The consequences have been multiple and have taken place over two distinct periods. The first was one of euphoria, as all financial assets were repriced after the 2008 crisis. Even the eurozone's systemic crisis in 2011, which was complex and unprecedented, did not stop the swell of liquidity. It was a great time for asset managers, and resulted in rapid growth for all investment segments, particularly bonds. In the United States, assets under management in bond funds (all categories) grew 151%* from 2007. Assets under management in the equity segment followed the same trend, supported by historically low volatility. Investment in real assets also increased, regardless of their intrinsic quality, with a 145%* rise in assets related to European real-estate. In Europe specifically, some types of hedge funds were the big losers in this reallocation movement. Those funds were unable to stand out, due to a lack of dispersion, special situations and market swings. Abundant liquidity ended their dominance and their claims of excellence that their resilient performance during the early-2000s crisis had engendered.
The second period started in August 2015 as the end of the Fed's extraordinary policy was first announced, then anticipated, and finally realised. Exceptional arrangements require an exceptional exit. The markets responded violently to this paradigm shift, as they did when the SNB stopped its ongoing intervention in the forex market to support the euro in January 2015. Although fundamentally foreseeable, the SNB's move surprised the market and caused an immediate 15% fall in Swiss share prices. Volatility has made a comeback, and is being amplified by major doubts about whether the extraordinary monetary policies adopted recently will really have a positive impact. Although markets have not necessarily entered a sustained correction, the obvious increase in risk could alter the playing field for asset management activities again.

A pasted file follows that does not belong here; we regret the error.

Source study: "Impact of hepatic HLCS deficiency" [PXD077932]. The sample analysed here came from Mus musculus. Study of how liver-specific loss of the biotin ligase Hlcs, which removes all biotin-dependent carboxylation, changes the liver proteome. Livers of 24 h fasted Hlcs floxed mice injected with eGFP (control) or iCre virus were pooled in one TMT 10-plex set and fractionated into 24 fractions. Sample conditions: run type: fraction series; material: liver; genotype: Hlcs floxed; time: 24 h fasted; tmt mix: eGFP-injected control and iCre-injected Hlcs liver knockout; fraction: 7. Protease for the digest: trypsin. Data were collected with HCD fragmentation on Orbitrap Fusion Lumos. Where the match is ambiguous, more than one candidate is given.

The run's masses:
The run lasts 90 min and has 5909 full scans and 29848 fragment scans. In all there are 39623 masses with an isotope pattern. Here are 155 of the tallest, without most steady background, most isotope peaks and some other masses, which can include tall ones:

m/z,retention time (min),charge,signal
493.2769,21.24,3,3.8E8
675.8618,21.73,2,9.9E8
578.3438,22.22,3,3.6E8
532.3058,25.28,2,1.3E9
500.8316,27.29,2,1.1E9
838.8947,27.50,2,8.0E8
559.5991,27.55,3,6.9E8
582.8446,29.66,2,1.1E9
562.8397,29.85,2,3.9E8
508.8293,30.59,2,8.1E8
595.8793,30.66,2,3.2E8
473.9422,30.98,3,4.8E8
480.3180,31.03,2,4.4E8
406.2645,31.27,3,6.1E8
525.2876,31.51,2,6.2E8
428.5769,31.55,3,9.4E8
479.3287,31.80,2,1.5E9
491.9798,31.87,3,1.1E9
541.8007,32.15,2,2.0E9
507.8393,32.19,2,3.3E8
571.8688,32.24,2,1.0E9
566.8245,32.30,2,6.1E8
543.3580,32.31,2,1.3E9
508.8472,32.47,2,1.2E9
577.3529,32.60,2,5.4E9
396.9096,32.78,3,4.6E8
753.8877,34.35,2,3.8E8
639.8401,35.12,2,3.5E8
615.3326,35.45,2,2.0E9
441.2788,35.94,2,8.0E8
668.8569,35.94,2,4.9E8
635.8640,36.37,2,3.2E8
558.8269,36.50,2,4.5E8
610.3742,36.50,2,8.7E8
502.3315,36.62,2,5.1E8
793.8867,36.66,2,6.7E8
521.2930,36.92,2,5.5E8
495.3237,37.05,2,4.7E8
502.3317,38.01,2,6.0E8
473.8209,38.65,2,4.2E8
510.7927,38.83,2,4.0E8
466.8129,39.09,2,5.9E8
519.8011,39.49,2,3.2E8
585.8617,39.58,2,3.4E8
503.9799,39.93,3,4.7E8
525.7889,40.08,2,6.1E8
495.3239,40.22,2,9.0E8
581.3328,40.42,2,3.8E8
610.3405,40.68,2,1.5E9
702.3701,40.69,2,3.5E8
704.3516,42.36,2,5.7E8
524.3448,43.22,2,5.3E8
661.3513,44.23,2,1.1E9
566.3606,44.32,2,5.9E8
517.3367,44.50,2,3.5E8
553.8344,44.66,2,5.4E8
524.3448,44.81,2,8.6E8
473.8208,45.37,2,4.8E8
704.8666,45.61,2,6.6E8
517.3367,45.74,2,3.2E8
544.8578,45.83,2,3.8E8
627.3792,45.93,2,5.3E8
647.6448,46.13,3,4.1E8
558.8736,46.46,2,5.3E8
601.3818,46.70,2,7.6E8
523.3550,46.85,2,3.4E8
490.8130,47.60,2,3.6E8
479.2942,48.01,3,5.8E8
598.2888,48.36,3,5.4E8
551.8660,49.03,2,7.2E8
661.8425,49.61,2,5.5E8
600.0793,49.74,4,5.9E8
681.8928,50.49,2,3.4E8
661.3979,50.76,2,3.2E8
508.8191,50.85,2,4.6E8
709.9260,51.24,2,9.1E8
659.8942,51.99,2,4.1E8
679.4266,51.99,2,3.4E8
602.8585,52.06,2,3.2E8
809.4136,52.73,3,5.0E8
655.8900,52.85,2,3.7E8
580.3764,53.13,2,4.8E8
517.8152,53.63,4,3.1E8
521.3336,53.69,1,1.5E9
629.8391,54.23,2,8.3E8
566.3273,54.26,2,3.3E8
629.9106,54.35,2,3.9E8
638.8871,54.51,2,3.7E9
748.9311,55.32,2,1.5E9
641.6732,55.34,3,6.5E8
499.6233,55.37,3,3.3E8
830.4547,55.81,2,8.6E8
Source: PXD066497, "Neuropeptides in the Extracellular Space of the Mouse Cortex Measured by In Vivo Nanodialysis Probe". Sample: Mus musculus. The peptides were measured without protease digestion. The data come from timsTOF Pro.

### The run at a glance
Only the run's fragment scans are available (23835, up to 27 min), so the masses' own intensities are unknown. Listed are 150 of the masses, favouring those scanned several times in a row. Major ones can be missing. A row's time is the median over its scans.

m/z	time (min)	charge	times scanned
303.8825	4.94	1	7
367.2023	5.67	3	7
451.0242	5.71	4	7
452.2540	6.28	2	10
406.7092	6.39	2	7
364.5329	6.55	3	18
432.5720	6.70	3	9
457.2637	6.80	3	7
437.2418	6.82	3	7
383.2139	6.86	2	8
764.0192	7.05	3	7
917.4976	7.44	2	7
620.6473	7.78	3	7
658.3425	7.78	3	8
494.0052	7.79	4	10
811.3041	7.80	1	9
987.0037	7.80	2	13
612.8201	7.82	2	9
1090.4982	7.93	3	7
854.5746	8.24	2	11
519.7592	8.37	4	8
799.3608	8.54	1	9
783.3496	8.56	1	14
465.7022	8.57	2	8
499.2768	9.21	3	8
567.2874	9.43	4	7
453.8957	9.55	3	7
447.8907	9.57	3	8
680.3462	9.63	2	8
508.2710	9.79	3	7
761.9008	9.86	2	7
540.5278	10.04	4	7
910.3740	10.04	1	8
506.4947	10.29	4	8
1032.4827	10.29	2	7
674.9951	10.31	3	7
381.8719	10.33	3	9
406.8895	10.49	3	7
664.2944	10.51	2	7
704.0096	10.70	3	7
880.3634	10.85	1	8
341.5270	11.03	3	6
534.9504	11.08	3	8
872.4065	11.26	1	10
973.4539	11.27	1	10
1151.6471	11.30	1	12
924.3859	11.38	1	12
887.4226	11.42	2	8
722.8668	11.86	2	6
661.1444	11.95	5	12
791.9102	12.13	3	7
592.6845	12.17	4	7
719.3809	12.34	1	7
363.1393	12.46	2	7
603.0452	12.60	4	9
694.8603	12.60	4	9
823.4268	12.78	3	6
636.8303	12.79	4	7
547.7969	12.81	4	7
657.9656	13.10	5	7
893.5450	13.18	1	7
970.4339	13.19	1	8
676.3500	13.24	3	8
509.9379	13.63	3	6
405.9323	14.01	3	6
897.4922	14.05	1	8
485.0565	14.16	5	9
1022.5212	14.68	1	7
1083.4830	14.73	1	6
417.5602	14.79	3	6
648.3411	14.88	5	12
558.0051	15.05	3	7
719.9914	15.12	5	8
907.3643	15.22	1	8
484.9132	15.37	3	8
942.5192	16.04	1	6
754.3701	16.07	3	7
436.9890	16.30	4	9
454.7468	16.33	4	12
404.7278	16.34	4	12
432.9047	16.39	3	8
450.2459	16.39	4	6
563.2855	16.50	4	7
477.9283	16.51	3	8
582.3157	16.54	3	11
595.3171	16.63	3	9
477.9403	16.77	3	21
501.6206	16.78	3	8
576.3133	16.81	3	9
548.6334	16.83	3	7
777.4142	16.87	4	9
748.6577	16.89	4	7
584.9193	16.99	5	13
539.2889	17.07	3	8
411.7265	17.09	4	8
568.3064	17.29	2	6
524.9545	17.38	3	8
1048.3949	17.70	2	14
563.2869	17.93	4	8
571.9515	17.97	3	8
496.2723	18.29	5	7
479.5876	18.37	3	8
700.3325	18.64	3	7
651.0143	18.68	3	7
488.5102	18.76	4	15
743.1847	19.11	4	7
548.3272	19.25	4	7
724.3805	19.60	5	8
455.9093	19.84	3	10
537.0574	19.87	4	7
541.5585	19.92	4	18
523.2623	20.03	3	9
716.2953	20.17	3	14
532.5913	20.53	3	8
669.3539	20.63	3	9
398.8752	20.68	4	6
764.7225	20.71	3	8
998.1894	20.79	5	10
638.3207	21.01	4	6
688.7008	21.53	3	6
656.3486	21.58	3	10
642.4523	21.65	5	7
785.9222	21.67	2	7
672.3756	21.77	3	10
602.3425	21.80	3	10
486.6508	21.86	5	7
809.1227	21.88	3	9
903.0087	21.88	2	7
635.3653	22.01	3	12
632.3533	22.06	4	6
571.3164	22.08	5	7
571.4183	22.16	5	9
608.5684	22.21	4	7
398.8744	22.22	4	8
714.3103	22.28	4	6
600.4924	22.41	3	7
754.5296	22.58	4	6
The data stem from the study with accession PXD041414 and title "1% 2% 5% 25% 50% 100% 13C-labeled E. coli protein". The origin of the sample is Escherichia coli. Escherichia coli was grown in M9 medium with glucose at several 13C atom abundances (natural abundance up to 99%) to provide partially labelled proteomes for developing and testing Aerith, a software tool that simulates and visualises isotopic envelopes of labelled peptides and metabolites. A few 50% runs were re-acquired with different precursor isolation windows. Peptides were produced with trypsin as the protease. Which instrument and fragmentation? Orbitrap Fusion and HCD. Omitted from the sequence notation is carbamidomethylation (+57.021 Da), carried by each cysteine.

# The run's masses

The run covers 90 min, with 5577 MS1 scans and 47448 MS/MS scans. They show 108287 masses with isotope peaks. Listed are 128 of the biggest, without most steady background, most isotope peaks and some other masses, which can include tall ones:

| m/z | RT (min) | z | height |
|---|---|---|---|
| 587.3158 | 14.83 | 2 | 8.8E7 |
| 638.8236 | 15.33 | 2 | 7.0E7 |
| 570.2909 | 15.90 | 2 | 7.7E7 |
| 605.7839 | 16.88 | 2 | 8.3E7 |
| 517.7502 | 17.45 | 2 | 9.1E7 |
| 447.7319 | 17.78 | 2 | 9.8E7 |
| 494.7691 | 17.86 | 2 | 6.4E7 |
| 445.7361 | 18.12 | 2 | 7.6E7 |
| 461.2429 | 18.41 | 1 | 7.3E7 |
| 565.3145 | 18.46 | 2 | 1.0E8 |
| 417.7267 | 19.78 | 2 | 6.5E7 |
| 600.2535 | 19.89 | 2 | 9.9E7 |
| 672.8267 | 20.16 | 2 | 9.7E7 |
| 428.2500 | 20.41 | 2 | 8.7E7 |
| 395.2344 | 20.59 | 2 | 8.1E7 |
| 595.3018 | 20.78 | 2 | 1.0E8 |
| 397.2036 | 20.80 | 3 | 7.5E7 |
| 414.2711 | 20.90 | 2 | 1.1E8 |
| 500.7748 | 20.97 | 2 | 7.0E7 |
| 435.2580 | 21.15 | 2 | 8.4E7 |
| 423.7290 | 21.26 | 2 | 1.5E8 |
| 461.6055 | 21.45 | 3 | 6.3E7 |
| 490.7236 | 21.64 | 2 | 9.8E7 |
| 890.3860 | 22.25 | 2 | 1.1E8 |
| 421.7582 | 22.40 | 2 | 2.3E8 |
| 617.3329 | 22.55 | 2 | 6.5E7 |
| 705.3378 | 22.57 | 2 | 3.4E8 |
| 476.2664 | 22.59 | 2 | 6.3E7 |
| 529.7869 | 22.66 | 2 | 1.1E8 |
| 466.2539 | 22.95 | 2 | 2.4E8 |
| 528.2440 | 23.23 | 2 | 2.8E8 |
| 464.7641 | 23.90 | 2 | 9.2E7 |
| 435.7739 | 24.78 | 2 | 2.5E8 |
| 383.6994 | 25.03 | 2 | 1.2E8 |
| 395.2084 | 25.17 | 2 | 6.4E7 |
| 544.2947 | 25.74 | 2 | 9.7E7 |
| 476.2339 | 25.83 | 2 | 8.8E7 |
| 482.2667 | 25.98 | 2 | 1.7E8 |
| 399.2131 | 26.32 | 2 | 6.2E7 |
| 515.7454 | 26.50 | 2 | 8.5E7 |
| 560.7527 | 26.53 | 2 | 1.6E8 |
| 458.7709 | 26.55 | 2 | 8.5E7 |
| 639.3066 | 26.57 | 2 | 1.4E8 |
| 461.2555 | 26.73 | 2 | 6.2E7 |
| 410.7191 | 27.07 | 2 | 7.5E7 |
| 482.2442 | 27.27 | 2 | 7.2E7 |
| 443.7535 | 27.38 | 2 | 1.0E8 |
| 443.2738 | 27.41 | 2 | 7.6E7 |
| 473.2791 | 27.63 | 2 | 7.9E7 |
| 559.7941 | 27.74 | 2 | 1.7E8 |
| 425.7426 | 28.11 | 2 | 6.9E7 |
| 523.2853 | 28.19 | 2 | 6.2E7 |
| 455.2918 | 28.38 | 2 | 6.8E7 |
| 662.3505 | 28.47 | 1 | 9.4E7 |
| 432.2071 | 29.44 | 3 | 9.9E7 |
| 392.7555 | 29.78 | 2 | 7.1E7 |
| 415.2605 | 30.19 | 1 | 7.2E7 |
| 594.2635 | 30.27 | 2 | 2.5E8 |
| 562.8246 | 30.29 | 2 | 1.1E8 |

High liquidity prompted many asset managers, and therefore investors, to shift portfolios into higher-risk assets, particularly in the bond segment, as investors chased yield. The proportion of portfolios consisting of money-market and short-term assets has fallen by around 10 points in Europe since the cyclical peak in late 2007. Equity managers have become more focused on growth stocks as they seek to take advantage of the shift in the fundamentals in favour of those stocks. Since 2007, assets in growth-focused investments have increased twice as fast as those in investments focused on value. Bond managers have diversified by investing in areas that are sometimes less liquid. Assets under management in high-yield bonds rose more than 430%* in Europe during the period, and AuM in emerging-market debt by 330%*. Convertible bond funds have also seen massive inflows (AuM +170%*) because of their convexity. Fund ranges have become pro-cyclical, like monetary policies.
If market risk were to continue rising, it could highlight the weakness of the business model adopted by asset managers that have gradually changed their ranges to take advantage of abundant liquidity since 2008. The recent jump in the gold price, the largest since 2011, is probably a sign that investors are losing faith in investment solutions that they now regard as too risky. With tougher regulations making the situation even more difficult, we see two scenarios. The first is that monetary policies will finally give a sufficient boost to macroeconomic growth, enabling asset managers to continue attracting money with their current pro-cyclical ranges. The second is less positive, and is reminiscent of the situation in Japan. Monetary stimulus proves ineffective, and there is a real disconnect between the weak economic reality and the positions of investment funds, which are now excessively pro-cyclical. That would require asset managers to take a new approach and overhaul their fund ranges.
*Source: Morningstar, Inc., March 2016
Michaël Lok, Co-CEO Asset Management